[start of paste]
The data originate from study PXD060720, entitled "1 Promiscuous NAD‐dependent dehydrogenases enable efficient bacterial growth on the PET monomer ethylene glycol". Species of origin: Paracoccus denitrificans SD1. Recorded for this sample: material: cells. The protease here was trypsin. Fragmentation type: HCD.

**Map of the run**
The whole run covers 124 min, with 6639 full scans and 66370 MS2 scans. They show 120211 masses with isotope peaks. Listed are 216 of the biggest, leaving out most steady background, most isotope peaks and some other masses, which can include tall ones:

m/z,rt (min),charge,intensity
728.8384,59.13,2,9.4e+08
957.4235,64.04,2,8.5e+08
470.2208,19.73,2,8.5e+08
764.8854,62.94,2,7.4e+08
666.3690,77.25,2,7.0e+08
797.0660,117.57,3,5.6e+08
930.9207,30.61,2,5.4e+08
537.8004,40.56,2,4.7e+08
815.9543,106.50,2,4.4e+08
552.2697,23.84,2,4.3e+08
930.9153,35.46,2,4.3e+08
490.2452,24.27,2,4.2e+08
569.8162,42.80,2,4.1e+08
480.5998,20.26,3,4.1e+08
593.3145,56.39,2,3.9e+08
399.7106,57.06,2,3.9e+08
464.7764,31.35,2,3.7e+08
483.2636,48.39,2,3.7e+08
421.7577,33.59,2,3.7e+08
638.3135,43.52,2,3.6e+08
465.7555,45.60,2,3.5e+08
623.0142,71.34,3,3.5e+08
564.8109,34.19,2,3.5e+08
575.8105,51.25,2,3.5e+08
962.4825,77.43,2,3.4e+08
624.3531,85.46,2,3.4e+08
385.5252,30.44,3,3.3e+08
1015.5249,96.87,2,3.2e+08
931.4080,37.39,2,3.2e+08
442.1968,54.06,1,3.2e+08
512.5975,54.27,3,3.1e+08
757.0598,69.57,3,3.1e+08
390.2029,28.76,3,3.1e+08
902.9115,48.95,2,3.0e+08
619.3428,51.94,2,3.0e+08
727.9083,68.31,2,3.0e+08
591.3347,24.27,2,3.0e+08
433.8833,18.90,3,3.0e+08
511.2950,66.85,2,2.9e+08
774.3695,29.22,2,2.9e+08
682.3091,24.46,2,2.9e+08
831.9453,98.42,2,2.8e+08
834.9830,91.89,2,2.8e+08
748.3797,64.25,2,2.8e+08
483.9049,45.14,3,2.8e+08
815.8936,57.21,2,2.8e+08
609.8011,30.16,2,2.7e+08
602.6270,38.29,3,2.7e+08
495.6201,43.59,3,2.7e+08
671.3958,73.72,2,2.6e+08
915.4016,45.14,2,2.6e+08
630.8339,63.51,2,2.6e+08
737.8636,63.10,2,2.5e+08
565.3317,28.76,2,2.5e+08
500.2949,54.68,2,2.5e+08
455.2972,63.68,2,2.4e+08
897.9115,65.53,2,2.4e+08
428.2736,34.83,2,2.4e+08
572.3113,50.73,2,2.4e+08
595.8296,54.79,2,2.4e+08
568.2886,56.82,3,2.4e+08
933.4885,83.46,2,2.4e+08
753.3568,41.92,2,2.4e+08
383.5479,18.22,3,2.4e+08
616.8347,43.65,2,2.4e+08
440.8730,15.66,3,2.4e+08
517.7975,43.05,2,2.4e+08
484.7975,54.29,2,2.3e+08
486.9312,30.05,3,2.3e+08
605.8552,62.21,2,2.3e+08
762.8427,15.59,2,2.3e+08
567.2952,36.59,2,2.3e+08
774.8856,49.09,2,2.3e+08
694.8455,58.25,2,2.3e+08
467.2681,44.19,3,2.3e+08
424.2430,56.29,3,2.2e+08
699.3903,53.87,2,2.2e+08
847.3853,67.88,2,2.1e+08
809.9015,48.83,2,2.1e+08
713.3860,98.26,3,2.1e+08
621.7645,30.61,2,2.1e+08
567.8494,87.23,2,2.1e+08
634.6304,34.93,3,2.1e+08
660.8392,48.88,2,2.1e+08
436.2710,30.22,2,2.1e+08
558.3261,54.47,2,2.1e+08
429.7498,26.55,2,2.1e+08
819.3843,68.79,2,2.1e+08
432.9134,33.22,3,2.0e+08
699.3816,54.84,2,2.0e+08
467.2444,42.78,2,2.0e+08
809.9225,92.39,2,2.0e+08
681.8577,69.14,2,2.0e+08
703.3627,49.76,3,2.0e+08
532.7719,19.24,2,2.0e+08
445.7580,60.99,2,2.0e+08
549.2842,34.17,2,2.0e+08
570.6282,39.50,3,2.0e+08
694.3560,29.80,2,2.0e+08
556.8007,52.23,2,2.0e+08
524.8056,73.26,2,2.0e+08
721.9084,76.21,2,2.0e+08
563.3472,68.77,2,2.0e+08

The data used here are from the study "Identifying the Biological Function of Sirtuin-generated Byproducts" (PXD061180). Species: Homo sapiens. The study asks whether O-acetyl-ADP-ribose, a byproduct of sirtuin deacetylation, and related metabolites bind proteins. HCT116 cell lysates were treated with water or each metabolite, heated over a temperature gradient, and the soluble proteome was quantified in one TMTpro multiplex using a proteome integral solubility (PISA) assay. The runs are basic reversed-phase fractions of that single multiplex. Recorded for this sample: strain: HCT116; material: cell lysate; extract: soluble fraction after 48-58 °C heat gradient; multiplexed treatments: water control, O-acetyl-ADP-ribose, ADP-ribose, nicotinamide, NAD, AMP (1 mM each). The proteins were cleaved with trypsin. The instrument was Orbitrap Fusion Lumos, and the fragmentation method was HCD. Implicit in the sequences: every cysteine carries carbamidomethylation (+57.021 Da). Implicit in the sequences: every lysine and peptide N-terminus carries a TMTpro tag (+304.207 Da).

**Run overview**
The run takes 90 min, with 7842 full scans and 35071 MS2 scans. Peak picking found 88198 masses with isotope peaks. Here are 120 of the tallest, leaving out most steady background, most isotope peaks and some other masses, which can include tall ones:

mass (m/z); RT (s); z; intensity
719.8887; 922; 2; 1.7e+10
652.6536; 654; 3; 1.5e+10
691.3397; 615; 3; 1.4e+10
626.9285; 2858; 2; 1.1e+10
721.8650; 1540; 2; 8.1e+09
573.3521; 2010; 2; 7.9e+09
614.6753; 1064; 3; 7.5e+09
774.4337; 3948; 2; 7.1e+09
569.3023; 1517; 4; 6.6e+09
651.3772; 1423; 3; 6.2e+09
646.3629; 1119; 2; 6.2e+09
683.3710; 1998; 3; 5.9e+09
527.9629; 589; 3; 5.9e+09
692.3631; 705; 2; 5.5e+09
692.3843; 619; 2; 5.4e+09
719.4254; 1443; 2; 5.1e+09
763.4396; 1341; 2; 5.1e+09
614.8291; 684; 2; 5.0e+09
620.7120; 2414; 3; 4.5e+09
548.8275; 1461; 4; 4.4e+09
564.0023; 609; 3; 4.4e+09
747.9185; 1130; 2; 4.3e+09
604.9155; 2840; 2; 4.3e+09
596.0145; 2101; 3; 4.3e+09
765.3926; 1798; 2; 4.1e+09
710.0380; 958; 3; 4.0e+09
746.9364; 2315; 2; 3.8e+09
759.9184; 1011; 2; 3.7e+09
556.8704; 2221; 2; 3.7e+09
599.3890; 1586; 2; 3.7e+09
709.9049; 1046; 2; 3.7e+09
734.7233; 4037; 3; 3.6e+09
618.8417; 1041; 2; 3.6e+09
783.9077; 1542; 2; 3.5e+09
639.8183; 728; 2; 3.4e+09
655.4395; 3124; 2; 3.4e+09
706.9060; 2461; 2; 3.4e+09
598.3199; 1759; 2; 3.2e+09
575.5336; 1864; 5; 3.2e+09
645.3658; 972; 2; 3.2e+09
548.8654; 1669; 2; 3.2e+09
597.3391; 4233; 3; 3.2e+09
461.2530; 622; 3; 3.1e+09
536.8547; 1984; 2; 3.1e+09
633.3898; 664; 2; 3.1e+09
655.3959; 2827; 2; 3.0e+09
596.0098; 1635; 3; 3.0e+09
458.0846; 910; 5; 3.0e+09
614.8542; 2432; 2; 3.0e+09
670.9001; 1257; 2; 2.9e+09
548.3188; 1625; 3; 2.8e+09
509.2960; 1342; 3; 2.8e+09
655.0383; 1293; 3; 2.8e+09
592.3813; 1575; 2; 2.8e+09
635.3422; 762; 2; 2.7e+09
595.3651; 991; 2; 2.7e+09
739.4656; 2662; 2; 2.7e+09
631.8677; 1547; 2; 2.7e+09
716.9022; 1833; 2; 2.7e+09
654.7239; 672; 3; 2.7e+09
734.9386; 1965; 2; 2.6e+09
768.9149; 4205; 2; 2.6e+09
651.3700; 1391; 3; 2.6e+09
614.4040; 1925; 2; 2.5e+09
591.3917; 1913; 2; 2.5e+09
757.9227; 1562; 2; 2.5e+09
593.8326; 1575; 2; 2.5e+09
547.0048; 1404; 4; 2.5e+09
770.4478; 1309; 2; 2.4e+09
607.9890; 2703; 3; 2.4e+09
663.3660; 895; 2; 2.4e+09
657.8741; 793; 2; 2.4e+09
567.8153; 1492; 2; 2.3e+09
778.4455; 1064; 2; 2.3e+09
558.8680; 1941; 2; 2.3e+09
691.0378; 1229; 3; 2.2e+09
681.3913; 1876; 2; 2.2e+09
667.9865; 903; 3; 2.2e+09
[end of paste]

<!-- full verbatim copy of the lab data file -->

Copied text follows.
The data originate from study PXD060720, entitled "1 Promiscuous NAD‐dependent dehydrogenases enable efficient bacterial growth on the PET monomer ethylene glycol". Species of origin: Paracoccus denitrificans SD1. Recorded for this sample: material: cells. The protease here was trypsin. Fragmentation type: HCD.

**Map of the run**
The whole run covers 124 min, with 6639 full scans and 66370 MS2 scans. They show 120211 masses with isotope peaks. Listed are 216 of the biggest, leaving out most steady background, most isotope peaks and some other masses, which can include tall ones:

m/z,rt (min),charge,intensity
728.8384,59.13,2,9.4e+08
957.4235,64.04,2,8.5e+08
470.2208,19.73,2,8.5e+08
764.8854,62.94,2,7.4e+08
666.3690,77.25,2,7.0e+08
797.0660,117.57,3,5.6e+08
930.9207,30.61,2,5.4e+08
537.8004,40.56,2,4.7e+08
815.9543,106.50,2,4.4e+08
552.2697,23.84,2,4.3e+08
930.9153,35.46,2,4.3e+08
490.2452,24.27,2,4.2e+08
569.8162,42.80,2,4.1e+08
480.5998,20.26,3,4.1e+08
593.3145,56.39,2,3.9e+08
399.7106,57.06,2,3.9e+08
464.7764,31.35,2,3.7e+08
483.2636,48.39,2,3.7e+08
421.7577,33.59,2,3.7e+08
638.3135,43.52,2,3.6e+08
465.7555,45.60,2,3.5e+08
623.0142,71.34,3,3.5e+08
564.8109,34.19,2,3.5e+08
575.8105,51.25,2,3.5e+08
962.4825,77.43,2,3.4e+08
624.3531,85.46,2,3.4e+08
385.5252,30.44,3,3.3e+08
1015.5249,96.87,2,3.2e+08
931.4080,37.39,2,3.2e+08
442.1968,54.06,1,3.2e+08
512.5975,54.27,3,3.1e+08
757.0598,69.57,3,3.1e+08
390.2029,28.76,3,3.1e+08
902.9115,48.95,2,3.0e+08
619.3428,51.94,2,3.0e+08
727.9083,68.31,2,3.0e+08
591.3347,24.27,2,3.0e+08
433.8833,18.90,3,3.0e+08
511.2950,66.85,2,2.9e+08
774.3695,29.22,2,2.9e+08
682.3091,24.46,2,2.9e+08
831.9453,98.42,2,2.8e+08
834.9830,91.89,2,2.8e+08
748.3797,64.25,2,2.8e+08
483.9049,45.14,3,2.8e+08
815.8936,57.21,2,2.8e+08
609.8011,30.16,2,2.7e+08
602.6270,38.29,3,2.7e+08
495.6201,43.59,3,2.7e+08
671.3958,73.72,2,2.6e+08
915.4016,45.14,2,2.6e+08
630.8339,63.51,2,2.6e+08
737.8636,63.10,2,2.5e+08
565.3317,28.76,2,2.5e+08
500.2949,54.68,2,2.5e+08
455.2972,63.68,2,2.4e+08
897.9115,65.53,2,2.4e+08
428.2736,34.83,2,2.4e+08
572.3113,50.73,2,2.4e+08
595.8296,54.79,2,2.4e+08
568.2886,56.82,3,2.4e+08
933.4885,83.46,2,2.4e+08
753.3568,41.92,2,2.4e+08
383.5479,18.22,3,2.4e+08
616.8347,43.65,2,2.4e+08
440.8730,15.66,3,2.4e+08
517.7975,43.05,2,2.4e+08
484.7975,54.29,2,2.3e+08
486.9312,30.05,3,2.3e+08
605.8552,62.21,2,2.3e+08
762.8427,15.59,2,2.3e+08
567.2952,36.59,2,2.3e+08
774.8856,49.09,2,2.3e+08
694.8455,58.25,2,2.3e+08
467.2681,44.19,3,2.3e+08
424.2430,56.29,3,2.2e+08
699.3903,53.87,2,2.2e+08
847.3853,67.88,2,2.1e+08
809.9015,48.83,2,2.1e+08
713.3860,98.26,3,2.1e+08
621.7645,30.61,2,2.1e+08
567.8494,87.23,2,2.1e+08
634.6304,34.93,3,2.1e+08
660.8392,48.88,2,2.1e+08
436.2710,30.22,2,2.1e+08
558.3261,54.47,2,2.1e+08
429.7498,26.55,2,2.1e+08
819.3843,68.79,2,2.1e+08
432.9134,33.22,3,2.0e+08
699.3816,54.84,2,2.0e+08
467.2444,42.78,2,2.0e+08
809.9225,92.39,2,2.0e+08
681.8577,69.14,2,2.0e+08
703.3627,49.76,3,2.0e+08
532.7719,19.24,2,2.0e+08
445.7580,60.99,2,2.0e+08
549.2842,34.17,2,2.0e+08
570.6282,39.50,3,2.0e+08
694.3560,29.80,2,2.0e+08
556.8007,52.23,2,2.0e+08
524.8056,73.26,2,2.0e+08
721.9084,76.21,2,2.0e+08
563.3472,68.77,2,2.0e+08

The data used here are from the study "Identifying the Biological Function of Sirtuin-generated Byproducts" (PXD061180). Species: Homo sapiens. The study asks whether O-acetyl-ADP-ribose, a byproduct of sirtuin deacetylation, and related metabolites bind proteins. HCT116 cell lysates were treated with water or each metabolite, heated over a temperature gradient, and the soluble proteome was quantified in one TMTpro multiplex using a proteome integral solubility (PISA) assay. The runs are basic reversed-phase fractions of that single multiplex. Recorded for this sample: strain: HCT116; material: cell lysate; extract: soluble fraction after 48-58 °C heat gradient; multiplexed treatments: water control, O-acetyl-ADP-ribose, ADP-ribose, nicotinamide, NAD, AMP (1 mM each). The proteins were cleaved with trypsin. The instrument was Orbitrap Fusion Lumos, and the fragmentation method was HCD. Implicit in the sequences: every cysteine carries carbamidomethylation (+57.021 Da). Implicit in the sequences: every lysine and peptide N-terminus carries a TMTpro tag (+304.207 Da).

**Run overview**
The run takes 90 min, with 7842 full scans and 35071 MS2 scans. Peak picking found 88198 masses with isotope peaks. Here are 120 of the tallest, leaving out most steady background, most isotope peaks and some other masses, which can include tall ones:

mass (m/z); RT (s); z; intensity
719.8887; 922; 2; 1.7e+10
652.6536; 654; 3; 1.5e+10
691.3397; 615; 3; 1.4e+10
626.9285; 2858; 2; 1.1e+10
721.8650; 1540; 2; 8.1e+09
573.3521; 2010; 2; 7.9e+09
614.6753; 1064; 3; 7.5e+09
774.4337; 3948; 2; 7.1e+09
569.3023; 1517; 4; 6.6e+09
651.3772; 1423; 3; 6.2e+09
646.3629; 1119; 2; 6.2e+09
683.3710; 1998; 3; 5.9e+09
527.9629; 589; 3; 5.9e+09
692.3631; 705; 2; 5.5e+09
692.3843; 619; 2; 5.4e+09
719.4254; 1443; 2; 5.1e+09
763.4396; 1341; 2; 5.1e+09
614.8291; 684; 2; 5.0e+09
620.7120; 2414; 3; 4.5e+09
548.8275; 1461; 4; 4.4e+09
564.0023; 609; 3; 4.4e+09
747.9185; 1130; 2; 4.3e+09
604.9155; 2840; 2; 4.3e+09
596.0145; 2101; 3; 4.3e+09
765.3926; 1798; 2; 4.1e+09
710.0380; 958; 3; 4.0e+09
746.9364; 2315; 2; 3.8e+09
759.9184; 1011; 2; 3.7e+09
556.8704; 2221; 2; 3.7e+09
599.3890; 1586; 2; 3.7e+09
709.9049; 1046; 2; 3.7e+09
734.7233; 4037; 3; 3.6e+09
618.8417; 1041; 2; 3.6e+09
783.9077; 1542; 2; 3.5e+09
639.8183; 728; 2; 3.4e+09
655.4395; 3124; 2; 3.4e+09
706.9060; 2461; 2; 3.4e+09
598.3199; 1759; 2; 3.2e+09
575.5336; 1864; 5; 3.2e+09
645.3658; 972; 2; 3.2e+09
548.8654; 1669; 2; 3.2e+09
597.3391; 4233; 3; 3.2e+09
461.2530; 622; 3; 3.1e+09
536.8547; 1984; 2; 3.1e+09
633.3898; 664; 2; 3.1e+09
655.3959; 2827; 2; 3.0e+09
596.0098; 1635; 3; 3.0e+09
458.0846; 910; 5; 3.0e+09
614.8542; 2432; 2; 3.0e+09
670.9001; 1257; 2; 2.9e+09
548.3188; 1625; 3; 2.8e+09
509.2960; 1342; 3; 2.8e+09
655.0383; 1293; 3; 2.8e+09
592.3813; 1575; 2; 2.8e+09
635.3422; 762; 2; 2.7e+09
595.3651; 991; 2; 2.7e+09
739.4656; 2662; 2; 2.7e+09
631.8677; 1547; 2; 2.7e+09
716.9022; 1833; 2; 2.7e+09
654.7239; 672; 3; 2.7e+09
734.9386; 1965; 2; 2.6e+09
768.9149; 4205; 2; 2.6e+09
651.3700; 1391; 3; 2.6e+09
614.4040; 1925; 2; 2.5e+09
591.3917; 1913; 2; 2.5e+09
757.9227; 1562; 2; 2.5e+09
593.8326; 1575; 2; 2.5e+09
547.0048; 1404; 4; 2.5e+09
770.4478; 1309; 2; 2.4e+09
607.9890; 2703; 3; 2.4e+09
663.3660; 895; 2; 2.4e+09
657.8741; 793; 2; 2.4e+09
567.8153; 1492; 2; 2.3e+09
778.4455; 1064; 2; 2.3e+09
558.8680; 1941; 2; 2.3e+09
691.0378; 1229; 3; 2.2e+09
681.3913; 1876; 2; 2.2e+09
667.9865; 903; 3; 2.2e+09